Node order

In a Linked List, is the "First Node" the one you added last, or the one you added first?

When you print out a linked list, does it normally print out with the one you entered last as the top of the list, or the one you entered first at the top of the list?

thanks.
LVL 2
Starr DuskkASP.NET VB.NET DeveloperAsked:
Who is Participating?

[Product update] Infrastructure Analysis Tool is now available with Business Accounts.Learn More

x
I wear a lot of hats...

"The solutions and answers provided on Experts Exchange have been extremely helpful to me over the last few years. I wear a lot of hats - Developer, Database Administrator, Help Desk, etc., so I know a lot of things but not a lot about one thing. Experts Exchange gives me answers from people who do know a lot about one thing, in a easy to use platform." -Todd S.

käµfm³d 👽Commented:
It depends on how the structure was designed, but I believe generally, the "first node" is the head of the list, and that would be the one you added first--barring any re-ordering.

Which language are you using? You indicated C# and C++ in the zones.
0
Starr DuskkASP.NET VB.NET DeveloperAuthor Commented:
I happen to be using C#, but I don't think the language matters, because wouldn't the answer apply to any linked list in any answer?

Also, I asked:
>>When you print out a linked list, does it normally print out with the one you entered last as the top of the list, or the one you entered first at the top of the list?

thanks.
 
0
Mike TomlinsonHigh School Computer Science, Computer Applications, and Mathematics TeachersCommented:
You'd normally print them in the same order that they were entered.
0
Why Diversity in Tech Matters

Kesha Williams, certified professional and software developer, explores the imbalance of diversity in the world of technology -- especially when it comes to hiring women. She showcases ways she's making a difference through the Colors of STEM program.

käµfm³d 👽Commented:
but I don't think the language matters, because wouldn't the answer apply to any linked list in any answer?
A linked list is just a data structure, and it has many varieties (e.g. singly-linked, doubly-linked, etc.). Essentially, it is the concept of one node pointing to the next node, which points to the next node, etc. It's up to the person creating the implementation as to how it behaves when you add nodes. So in short, no, the answer would not apply to any linked list in any answer.

Also, I asked:
>>When you print out a linked list, does it normally print out with the one you entered last as the top of the list, or the one you entered first at the top of the list?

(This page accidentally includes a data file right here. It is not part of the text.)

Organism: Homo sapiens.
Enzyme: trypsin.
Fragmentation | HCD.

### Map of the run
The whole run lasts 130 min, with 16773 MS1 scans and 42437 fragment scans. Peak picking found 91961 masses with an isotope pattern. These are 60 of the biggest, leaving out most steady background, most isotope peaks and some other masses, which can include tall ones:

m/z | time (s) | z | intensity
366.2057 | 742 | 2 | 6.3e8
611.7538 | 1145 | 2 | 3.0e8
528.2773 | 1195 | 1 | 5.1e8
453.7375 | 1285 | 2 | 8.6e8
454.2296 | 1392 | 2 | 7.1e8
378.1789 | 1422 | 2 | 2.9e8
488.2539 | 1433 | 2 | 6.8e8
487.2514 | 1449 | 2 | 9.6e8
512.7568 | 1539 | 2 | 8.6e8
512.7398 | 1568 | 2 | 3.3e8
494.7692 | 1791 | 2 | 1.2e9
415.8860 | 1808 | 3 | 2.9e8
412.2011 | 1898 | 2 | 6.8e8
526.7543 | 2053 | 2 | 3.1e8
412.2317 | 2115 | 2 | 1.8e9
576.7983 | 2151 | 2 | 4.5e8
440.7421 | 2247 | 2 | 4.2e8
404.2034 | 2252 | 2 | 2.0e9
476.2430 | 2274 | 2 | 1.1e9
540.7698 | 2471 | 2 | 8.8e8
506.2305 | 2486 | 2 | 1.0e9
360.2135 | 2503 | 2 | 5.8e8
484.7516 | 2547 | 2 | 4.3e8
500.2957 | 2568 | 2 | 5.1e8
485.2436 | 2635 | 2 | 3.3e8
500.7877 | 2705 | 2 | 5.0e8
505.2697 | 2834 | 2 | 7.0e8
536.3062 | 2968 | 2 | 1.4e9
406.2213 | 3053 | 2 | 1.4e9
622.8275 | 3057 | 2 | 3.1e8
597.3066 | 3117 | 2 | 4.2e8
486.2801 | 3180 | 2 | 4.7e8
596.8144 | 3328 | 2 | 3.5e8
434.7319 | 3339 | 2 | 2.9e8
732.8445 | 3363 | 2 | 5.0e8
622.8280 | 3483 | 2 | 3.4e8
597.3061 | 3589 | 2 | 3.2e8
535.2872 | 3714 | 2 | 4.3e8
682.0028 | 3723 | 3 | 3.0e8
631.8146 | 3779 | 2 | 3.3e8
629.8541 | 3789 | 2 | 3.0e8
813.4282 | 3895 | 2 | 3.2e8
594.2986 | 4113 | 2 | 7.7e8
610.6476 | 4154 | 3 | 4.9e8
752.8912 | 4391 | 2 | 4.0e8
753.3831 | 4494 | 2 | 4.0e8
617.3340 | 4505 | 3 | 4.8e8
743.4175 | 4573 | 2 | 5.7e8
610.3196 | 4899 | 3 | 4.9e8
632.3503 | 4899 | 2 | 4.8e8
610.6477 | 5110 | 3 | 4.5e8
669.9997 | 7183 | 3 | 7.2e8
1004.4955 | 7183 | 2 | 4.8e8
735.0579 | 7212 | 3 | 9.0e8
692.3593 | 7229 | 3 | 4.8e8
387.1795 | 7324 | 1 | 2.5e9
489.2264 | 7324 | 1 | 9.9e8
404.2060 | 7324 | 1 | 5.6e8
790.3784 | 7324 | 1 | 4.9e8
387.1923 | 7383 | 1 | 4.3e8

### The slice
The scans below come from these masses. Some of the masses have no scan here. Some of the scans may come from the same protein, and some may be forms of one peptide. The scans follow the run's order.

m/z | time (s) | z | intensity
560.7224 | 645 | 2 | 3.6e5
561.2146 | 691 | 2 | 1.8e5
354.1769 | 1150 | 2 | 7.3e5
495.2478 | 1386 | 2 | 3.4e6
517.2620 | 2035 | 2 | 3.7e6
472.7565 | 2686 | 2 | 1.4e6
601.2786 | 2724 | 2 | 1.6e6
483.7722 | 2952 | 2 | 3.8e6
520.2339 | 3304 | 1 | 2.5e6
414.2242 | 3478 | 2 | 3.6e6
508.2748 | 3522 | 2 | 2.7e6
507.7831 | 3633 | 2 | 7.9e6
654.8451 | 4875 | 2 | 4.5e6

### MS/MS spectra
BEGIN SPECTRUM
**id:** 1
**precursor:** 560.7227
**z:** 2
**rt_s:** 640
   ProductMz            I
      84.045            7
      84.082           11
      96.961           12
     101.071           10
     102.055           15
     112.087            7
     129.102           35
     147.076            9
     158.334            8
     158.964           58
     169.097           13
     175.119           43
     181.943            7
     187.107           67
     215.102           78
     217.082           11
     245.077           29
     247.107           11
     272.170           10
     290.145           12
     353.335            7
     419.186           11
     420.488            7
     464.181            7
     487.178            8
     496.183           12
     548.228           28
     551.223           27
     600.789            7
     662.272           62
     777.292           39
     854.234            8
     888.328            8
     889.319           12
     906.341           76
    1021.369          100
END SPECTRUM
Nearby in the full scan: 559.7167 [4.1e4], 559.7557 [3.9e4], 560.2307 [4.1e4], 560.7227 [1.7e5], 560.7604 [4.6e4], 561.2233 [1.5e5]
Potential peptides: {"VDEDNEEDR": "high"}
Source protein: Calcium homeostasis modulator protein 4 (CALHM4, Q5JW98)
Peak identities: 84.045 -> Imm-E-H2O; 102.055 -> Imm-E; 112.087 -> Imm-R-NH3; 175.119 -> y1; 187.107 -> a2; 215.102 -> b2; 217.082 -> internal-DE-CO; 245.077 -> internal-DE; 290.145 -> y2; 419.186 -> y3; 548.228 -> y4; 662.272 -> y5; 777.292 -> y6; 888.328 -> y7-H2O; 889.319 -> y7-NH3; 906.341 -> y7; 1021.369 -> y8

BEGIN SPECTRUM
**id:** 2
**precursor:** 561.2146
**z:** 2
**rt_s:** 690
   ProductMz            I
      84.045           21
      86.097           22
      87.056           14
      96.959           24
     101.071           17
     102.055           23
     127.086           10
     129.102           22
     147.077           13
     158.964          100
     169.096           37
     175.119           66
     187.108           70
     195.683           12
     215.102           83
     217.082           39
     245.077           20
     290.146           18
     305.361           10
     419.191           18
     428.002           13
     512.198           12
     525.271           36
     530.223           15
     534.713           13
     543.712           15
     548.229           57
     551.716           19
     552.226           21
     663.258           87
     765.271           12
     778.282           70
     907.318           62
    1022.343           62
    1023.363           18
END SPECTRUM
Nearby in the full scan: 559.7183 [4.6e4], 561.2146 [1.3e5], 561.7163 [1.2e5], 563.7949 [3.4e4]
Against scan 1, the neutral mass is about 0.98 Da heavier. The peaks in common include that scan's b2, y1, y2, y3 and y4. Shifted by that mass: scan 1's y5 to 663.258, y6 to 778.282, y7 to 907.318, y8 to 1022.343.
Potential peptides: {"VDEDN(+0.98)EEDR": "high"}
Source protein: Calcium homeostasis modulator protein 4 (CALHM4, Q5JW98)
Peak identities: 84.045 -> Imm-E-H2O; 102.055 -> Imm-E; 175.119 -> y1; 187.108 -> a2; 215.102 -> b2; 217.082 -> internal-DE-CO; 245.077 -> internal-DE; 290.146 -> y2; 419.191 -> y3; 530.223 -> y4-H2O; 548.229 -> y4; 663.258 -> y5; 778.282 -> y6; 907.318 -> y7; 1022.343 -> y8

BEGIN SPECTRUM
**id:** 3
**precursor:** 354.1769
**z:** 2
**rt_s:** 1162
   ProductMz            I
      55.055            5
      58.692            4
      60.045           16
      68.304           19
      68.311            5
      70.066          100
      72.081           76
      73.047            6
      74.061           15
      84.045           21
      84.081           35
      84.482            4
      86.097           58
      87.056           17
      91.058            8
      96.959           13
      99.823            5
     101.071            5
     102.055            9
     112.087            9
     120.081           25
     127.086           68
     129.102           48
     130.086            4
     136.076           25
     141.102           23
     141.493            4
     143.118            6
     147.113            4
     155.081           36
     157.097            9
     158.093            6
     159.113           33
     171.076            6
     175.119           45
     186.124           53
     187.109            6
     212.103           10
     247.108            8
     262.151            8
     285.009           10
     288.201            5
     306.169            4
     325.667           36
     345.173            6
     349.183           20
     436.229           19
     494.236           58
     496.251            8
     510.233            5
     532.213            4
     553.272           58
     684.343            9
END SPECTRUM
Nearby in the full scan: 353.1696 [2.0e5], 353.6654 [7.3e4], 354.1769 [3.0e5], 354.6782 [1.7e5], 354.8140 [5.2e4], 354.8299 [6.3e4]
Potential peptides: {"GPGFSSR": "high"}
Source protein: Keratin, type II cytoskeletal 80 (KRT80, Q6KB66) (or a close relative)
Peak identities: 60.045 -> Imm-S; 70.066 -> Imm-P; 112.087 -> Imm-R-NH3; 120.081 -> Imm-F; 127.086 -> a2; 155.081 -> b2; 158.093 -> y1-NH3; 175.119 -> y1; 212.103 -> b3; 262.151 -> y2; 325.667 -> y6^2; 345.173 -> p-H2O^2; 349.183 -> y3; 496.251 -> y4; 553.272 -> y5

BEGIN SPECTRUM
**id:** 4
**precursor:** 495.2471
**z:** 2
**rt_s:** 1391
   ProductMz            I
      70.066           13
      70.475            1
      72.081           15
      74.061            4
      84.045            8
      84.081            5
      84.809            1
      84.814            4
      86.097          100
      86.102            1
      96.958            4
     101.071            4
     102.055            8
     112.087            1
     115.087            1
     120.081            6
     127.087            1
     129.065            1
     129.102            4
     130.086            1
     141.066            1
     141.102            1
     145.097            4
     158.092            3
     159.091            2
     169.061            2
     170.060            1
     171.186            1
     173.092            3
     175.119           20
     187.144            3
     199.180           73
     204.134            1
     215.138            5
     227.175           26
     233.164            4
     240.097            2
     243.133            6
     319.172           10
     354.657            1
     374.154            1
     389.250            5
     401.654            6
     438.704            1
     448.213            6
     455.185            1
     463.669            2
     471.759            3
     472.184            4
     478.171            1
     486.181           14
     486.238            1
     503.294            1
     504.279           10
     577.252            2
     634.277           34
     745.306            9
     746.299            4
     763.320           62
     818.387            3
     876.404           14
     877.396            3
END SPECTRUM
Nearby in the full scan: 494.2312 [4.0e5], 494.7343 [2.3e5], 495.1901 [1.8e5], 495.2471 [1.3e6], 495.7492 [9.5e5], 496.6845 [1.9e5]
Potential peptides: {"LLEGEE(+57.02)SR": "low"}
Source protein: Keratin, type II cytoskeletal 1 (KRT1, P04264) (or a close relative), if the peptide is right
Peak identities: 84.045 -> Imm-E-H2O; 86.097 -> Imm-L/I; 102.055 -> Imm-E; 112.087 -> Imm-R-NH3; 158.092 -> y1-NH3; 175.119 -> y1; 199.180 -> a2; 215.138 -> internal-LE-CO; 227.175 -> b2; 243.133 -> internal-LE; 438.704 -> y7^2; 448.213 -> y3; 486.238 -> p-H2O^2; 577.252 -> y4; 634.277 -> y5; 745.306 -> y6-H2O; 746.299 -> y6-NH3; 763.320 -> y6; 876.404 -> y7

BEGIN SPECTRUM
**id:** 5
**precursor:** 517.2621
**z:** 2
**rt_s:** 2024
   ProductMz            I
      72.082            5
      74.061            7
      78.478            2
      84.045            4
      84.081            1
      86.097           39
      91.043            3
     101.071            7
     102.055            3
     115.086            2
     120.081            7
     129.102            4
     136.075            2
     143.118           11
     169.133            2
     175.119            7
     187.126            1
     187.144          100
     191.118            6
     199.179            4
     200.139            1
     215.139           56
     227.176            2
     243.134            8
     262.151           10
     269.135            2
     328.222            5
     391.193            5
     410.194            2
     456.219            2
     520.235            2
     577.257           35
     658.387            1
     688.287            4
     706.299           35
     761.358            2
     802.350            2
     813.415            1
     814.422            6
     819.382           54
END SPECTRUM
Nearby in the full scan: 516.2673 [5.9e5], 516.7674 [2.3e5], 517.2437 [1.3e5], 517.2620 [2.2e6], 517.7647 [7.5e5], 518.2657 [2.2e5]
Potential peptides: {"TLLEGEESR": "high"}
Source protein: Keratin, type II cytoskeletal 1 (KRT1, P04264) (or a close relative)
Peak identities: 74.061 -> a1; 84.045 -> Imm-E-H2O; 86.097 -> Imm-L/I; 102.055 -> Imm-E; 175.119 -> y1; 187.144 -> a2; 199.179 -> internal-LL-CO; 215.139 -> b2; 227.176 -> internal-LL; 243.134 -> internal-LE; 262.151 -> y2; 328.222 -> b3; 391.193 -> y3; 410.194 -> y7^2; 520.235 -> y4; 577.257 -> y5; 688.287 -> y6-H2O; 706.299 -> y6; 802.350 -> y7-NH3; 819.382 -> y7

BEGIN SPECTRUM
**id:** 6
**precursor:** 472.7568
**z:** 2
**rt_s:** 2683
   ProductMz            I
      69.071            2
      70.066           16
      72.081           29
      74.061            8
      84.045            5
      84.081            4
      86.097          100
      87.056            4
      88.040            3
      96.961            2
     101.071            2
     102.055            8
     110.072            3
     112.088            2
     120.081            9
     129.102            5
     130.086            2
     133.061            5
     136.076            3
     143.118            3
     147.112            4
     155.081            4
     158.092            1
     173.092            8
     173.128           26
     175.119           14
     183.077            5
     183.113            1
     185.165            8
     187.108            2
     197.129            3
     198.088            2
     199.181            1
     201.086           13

I realize that, but my answer depended on your answer to my question  = )

It will print out in whatever order you added the nodes. However, this does not mean the order that you wrote them in code. The LinkedList class (I'm referring to the generic version now) has four "Add" methods:

AddAfter
AddBefore
AddFirst
AddLast

You could end up with many different orderings depending on which of the above four methods you used to insert into your list. If you only ever used AddLast, then you would print the list out in the order you added the nodes as written in your code. Make the appropriate assumptions as to ordering if you decided to use a method other than AddLast.
0

Experts Exchange Solution brought to you by

Your issues matter to us.

Facing a tech roadblock? Get the help and guidance you need from experienced professionals who care. Ask your question anytime, anywhere, with no hassle.

Start your 7-day free trial
käµfm³d 👽Commented:
As an example, here is what you get using AddFirst only:

class Program
{
    static void Main(string[] args)
    {
        LinkedList<int> myList = new LinkedList<int>();

        myList.AddFirst(9);
        myList.AddFirst(8);
        myList.AddFirst(7);
        myList.AddFirst(6);
        myList.AddFirst(5);
        myList.AddFirst(4);
        myList.AddFirst(3);
        myList.AddFirst(2);
        myList.AddFirst(1);

        foreach (var item in myList)
        {
            Console.WriteLine(item);
        }

        Console.ReadKey();
    }
}

Open in new window


AddFirst
...and if you used AddLast:

class Program
{
    static void Main(string[] args)
    {
        LinkedList<int> myList = new LinkedList<int>();

        myList.AddLast(9);
        myList.AddLast(8);
        myList.AddLast(7);
        myList.AddLast(6);
        myList.AddLast(5);
        myList.AddLast(4);
        myList.AddLast(3);
        myList.AddLast(2);
        myList.AddLast(1);

        foreach (var item in myList)
        {
            Console.WriteLine(item);
        }

        Console.ReadKey();
    }
}

Open in new window


AddLast
0
käµfm³d 👽Commented:
If you want to guarantee a FIFO or a LIFO ordering, then you need to use a Queue or Stack data structure, respectively.
0
Mike TomlinsonHigh School Computer Science, Computer Applications, and Mathematics TeachersCommented:
Good answers kaufmed.  I guess I should clarify my statement.  By "order that they were entered", I mean the order that they are linked, starting with the item at the beginning of the list (the "head").
0
It's more than this solution.Get answers and train to solve all your tech problems - anytime, anywhere.Try it for free Edge Out The Competitionfor your dream job with proven skills and certifications.Get started today Stand Outas the employee with proven skills.Start learning today for free Move Your Career Forwardwith certification training in the latest technologies.Start your trial today
.NET Programming

From novice to tech pro — start learning today.